High School, High Scores, and The Deathly Comparison Trap


Jessica Lim, Chief of Layout, Staff Writer

I am a model student. I am the definition of academic excellence, and I WILL be perfect.

Or at least, that’s what I was telling myself.

What I am about to share is quite personal. But by imparting some of the things that I’ve learned and the growth that I’ve experienced both as a student and as a person, I hope it may help other students gain a new perspective because school shapes us just as much as we shape the school.

In the summer of 2014, I had left junior high feeling very confident atop my mountain of A-pluses and scholastic awards. I prided myself on my grades, wrongly believing that being a top student was easy and I was just that good. After being on the “advanced” track for so long, I had secretly begun to think that I was somehow better, or superior, to those in “just” the challenge or regular classes, though I would never admit those thoughts to myself at the time. It’s shameful and embarrassing to admit now that I look back.

Freshman year was a hard slap across the face. I quickly realized that high school was much more demanding and much more difficult than anything I had previously experienced. I would pull my phone out from my back pocket (where I could always have it with me), log onto PowerSchool and check my grades five, ten, even twenty times a day just to see if they went up, or God forbid, down a measly tenth of a point. Green boxes meant “good” and red boxes meant “bad.” Unprepared for the level of work required by my classes, those maddening little numbers were almost always highlighted in red, and in my twisted grade-obsessed young mind, they meant that I was a complete failure.

For once, I was having trouble keeping up with the subject material and the people around me. I felt lost and overwhelmed like I was suddenly drowning in a sea of uncertainty, because no matter how hard I studied, how much effort I put into the homework and the class, I was still struggling to get the grades that I so prized. The frustration only grew when my classmates easily grasped content that I could not understand or performed better than I did on exams.

Throughout my whole life, I had formed my identity around my perceived intelligence. I measured myself in test scores, unable to help that egoistic pinch of satisfaction within me if they came out higher than that of others or the pang of self-hatred if they were lower. It was this unhealthy mindset that tossed me onto an emotional rollercoaster of harrowing disappointment and shallow happiness.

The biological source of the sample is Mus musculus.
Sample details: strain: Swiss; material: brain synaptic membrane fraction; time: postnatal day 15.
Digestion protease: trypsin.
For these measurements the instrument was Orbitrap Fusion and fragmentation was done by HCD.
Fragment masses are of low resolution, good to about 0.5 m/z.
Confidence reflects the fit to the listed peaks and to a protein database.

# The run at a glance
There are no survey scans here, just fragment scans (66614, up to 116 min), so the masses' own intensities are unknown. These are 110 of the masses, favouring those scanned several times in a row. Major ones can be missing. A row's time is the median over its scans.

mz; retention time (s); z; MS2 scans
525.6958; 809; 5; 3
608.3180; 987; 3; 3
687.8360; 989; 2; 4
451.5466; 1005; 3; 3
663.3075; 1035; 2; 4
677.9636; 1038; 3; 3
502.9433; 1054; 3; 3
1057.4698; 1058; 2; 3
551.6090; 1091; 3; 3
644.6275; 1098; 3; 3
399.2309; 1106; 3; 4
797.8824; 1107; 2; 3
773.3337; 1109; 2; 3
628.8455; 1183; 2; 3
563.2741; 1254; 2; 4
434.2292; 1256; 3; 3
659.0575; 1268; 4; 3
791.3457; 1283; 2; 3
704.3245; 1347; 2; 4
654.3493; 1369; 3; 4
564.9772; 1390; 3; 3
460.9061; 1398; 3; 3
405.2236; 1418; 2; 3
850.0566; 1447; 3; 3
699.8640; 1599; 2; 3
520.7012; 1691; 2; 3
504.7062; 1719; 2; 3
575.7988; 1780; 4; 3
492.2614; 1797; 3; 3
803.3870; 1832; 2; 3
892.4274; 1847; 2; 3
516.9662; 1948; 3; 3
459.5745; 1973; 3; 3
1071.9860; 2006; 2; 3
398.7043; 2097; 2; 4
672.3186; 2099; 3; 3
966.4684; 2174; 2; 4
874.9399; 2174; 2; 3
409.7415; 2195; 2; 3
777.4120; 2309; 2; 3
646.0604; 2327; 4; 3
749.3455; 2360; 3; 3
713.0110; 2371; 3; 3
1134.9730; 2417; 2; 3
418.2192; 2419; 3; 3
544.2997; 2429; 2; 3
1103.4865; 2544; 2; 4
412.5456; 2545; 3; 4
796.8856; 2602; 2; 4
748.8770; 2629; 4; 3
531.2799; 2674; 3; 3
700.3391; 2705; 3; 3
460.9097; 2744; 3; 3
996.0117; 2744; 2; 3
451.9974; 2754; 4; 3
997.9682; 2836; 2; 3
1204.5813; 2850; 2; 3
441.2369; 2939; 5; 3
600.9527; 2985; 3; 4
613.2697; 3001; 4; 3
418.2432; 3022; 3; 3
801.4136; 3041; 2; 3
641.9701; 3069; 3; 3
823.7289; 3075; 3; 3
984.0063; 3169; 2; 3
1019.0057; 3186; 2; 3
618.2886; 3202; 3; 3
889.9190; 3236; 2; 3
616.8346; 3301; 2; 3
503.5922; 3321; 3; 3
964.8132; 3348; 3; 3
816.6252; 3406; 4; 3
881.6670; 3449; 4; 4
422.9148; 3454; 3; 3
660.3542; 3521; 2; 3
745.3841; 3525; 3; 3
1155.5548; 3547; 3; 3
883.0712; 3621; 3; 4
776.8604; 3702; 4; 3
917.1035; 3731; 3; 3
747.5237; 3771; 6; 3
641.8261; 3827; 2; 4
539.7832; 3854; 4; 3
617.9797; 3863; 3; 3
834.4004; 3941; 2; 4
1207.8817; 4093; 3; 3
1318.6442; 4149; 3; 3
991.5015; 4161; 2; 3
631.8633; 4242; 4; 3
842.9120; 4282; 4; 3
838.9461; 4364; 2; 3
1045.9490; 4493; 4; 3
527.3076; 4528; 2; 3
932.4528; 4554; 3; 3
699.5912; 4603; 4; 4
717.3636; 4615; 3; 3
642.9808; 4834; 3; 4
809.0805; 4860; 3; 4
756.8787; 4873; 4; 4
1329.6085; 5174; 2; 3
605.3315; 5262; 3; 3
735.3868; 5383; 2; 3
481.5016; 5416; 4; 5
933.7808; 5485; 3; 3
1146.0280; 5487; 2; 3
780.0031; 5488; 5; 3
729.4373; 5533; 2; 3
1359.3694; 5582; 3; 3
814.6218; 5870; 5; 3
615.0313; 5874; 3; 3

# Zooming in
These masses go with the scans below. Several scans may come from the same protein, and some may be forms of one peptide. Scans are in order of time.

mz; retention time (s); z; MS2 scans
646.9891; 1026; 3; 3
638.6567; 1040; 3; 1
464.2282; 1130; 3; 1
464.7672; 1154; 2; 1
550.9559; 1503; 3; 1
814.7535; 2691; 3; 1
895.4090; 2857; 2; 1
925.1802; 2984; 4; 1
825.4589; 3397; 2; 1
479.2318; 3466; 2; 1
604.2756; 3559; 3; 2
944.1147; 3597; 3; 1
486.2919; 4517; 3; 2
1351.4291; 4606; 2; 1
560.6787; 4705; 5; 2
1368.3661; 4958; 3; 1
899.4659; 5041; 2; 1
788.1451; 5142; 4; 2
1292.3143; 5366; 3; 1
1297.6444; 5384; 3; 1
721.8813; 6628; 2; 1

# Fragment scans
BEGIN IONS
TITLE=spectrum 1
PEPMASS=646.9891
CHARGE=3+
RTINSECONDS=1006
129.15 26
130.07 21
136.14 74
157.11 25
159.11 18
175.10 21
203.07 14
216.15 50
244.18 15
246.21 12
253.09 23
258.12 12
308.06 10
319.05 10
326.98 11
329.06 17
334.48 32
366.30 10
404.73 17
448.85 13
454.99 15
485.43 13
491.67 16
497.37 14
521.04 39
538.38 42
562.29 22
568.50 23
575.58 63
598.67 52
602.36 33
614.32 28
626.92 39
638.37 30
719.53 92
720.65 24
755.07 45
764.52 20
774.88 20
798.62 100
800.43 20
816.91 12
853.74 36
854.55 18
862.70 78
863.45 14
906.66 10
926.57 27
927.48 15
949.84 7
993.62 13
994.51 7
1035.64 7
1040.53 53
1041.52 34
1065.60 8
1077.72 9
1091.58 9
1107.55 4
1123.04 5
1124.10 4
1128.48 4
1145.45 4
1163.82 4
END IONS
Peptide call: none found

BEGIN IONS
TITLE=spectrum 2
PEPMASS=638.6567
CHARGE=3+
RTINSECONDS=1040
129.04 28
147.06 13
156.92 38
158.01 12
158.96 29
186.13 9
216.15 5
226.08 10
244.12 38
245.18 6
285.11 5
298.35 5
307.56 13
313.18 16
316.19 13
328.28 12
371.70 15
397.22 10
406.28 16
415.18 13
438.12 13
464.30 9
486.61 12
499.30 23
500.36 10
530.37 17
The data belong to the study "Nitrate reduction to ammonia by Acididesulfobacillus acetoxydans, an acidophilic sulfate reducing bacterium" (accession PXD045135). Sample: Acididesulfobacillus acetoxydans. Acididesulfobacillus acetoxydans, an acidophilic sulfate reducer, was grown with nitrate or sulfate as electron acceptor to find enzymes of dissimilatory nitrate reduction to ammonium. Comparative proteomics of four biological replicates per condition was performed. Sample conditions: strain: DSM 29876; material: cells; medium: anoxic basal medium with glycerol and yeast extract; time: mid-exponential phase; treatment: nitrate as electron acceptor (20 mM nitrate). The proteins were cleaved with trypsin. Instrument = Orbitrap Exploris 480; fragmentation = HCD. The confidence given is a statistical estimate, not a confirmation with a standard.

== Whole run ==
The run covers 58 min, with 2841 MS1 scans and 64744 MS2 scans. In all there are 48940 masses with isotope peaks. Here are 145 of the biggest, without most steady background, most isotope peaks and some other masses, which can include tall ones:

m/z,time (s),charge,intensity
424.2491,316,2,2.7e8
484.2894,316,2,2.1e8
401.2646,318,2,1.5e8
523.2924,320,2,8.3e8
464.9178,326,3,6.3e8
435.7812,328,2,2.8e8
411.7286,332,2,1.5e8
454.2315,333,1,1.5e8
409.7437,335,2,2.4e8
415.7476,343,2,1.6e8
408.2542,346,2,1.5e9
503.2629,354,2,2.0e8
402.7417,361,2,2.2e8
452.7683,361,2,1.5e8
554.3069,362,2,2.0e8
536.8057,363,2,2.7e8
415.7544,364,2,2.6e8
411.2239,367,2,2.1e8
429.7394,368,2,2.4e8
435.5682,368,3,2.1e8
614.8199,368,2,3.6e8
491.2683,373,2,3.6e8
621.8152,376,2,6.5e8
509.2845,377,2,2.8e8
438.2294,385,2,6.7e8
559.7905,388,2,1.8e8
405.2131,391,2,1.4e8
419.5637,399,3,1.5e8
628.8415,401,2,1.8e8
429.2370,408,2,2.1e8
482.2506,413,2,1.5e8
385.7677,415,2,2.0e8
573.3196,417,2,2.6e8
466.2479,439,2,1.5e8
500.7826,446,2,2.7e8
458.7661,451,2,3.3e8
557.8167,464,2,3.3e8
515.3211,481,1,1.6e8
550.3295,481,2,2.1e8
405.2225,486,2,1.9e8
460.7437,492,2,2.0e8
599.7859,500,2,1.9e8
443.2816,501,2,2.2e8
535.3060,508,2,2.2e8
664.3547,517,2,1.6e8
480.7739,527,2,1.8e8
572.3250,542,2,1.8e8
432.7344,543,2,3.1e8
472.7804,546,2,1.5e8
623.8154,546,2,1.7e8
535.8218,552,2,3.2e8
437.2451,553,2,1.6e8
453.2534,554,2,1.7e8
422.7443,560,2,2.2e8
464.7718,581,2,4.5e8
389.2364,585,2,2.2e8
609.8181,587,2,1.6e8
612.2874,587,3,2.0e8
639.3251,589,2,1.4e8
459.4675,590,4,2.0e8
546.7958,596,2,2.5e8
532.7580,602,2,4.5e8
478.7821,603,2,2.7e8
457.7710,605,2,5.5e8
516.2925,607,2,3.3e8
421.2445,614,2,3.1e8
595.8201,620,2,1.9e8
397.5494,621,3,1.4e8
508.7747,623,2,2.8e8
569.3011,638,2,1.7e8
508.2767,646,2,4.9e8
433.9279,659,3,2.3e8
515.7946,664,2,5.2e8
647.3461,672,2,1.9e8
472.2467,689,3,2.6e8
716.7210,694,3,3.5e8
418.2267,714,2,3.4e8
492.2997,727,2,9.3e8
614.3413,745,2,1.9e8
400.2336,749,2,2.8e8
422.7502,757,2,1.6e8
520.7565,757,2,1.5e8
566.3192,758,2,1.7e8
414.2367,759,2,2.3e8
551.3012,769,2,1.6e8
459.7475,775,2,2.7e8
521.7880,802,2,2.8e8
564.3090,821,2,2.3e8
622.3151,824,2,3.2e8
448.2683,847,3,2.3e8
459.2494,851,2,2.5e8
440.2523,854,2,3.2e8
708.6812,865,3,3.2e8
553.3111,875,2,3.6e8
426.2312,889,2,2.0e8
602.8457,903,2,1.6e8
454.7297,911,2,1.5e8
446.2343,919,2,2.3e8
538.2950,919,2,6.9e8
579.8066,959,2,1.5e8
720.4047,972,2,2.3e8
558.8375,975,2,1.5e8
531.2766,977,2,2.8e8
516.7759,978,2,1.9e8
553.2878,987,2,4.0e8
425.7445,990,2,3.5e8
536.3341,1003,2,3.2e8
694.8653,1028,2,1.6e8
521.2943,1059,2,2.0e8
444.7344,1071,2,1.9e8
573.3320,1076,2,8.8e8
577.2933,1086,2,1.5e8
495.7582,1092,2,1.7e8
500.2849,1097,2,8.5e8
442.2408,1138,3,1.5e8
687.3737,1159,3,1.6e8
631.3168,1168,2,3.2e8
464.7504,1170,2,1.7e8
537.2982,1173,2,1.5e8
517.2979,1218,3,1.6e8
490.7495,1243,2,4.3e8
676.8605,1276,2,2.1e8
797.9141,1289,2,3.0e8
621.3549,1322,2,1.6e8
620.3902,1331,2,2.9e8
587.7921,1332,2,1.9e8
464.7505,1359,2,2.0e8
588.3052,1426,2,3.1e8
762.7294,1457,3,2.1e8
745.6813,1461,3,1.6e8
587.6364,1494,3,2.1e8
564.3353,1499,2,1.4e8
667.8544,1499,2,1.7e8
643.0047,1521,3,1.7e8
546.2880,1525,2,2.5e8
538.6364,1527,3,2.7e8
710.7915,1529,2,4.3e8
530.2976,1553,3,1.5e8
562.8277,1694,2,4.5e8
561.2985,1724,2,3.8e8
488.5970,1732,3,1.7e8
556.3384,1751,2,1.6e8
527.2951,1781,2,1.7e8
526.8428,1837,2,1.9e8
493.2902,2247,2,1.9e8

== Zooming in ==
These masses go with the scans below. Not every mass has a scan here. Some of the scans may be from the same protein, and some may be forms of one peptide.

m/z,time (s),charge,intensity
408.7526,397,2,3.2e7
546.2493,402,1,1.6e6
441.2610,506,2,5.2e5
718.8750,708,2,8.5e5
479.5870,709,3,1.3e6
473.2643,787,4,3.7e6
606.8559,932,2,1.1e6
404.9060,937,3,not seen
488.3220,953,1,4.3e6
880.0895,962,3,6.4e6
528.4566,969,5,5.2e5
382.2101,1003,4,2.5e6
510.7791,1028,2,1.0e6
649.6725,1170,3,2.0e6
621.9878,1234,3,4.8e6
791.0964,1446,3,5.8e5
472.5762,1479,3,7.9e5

Inevitably, the stress reached a point where I completely crumbled. If not the smart girl, if not the overachiever, if not the girl who had everything together, then who even was I? Were my friends even friends or were they just more competition, people I had to surpass?

As students, we often joke about our desperation. We live a humorous dichotomy between wanting to screw it all and simply give up, and actually caring immensely about our education.

But I was truly desperate. So when everything I had built myself upon fell into chaos, the only way I could possibly move forward was to shift the paradigm. I had to change the way I viewed myself, and in turn, the way I viewed others, which initiated the positive change in direction for my life.

With perfection no longer in mind, I simply strove to become the best version of myself: one who was balanced, conscientious, accepting, and able to live a life beyond grades, class levels, and constant insecurity.

People these days like to praise individuality. We like to promote the idea of being yourself. I am now a junior, and the memories of middle school feel so far away as college draws nearer by the day, but I am still learning important lessons about not comparing myself to others. Other people’s weaknesses don’t make me stronger and the same is true vice versa. Your self-worth and identity are exactly that – yours. It’s not up to anyone else to define you. We are human, and as such we are multifaceted. There’s more to you and me than our GPA or how many extracurriculars we’re in.

Now, that’s not to say we should completely cast off our academic pursuits. Rather, we should make the most of all that our school provides us and encourage one another to work hard during these four years that we are together; ultimately, we hope to see beyond the stresses and difficulties of today into the brighter tomorrow of our futures.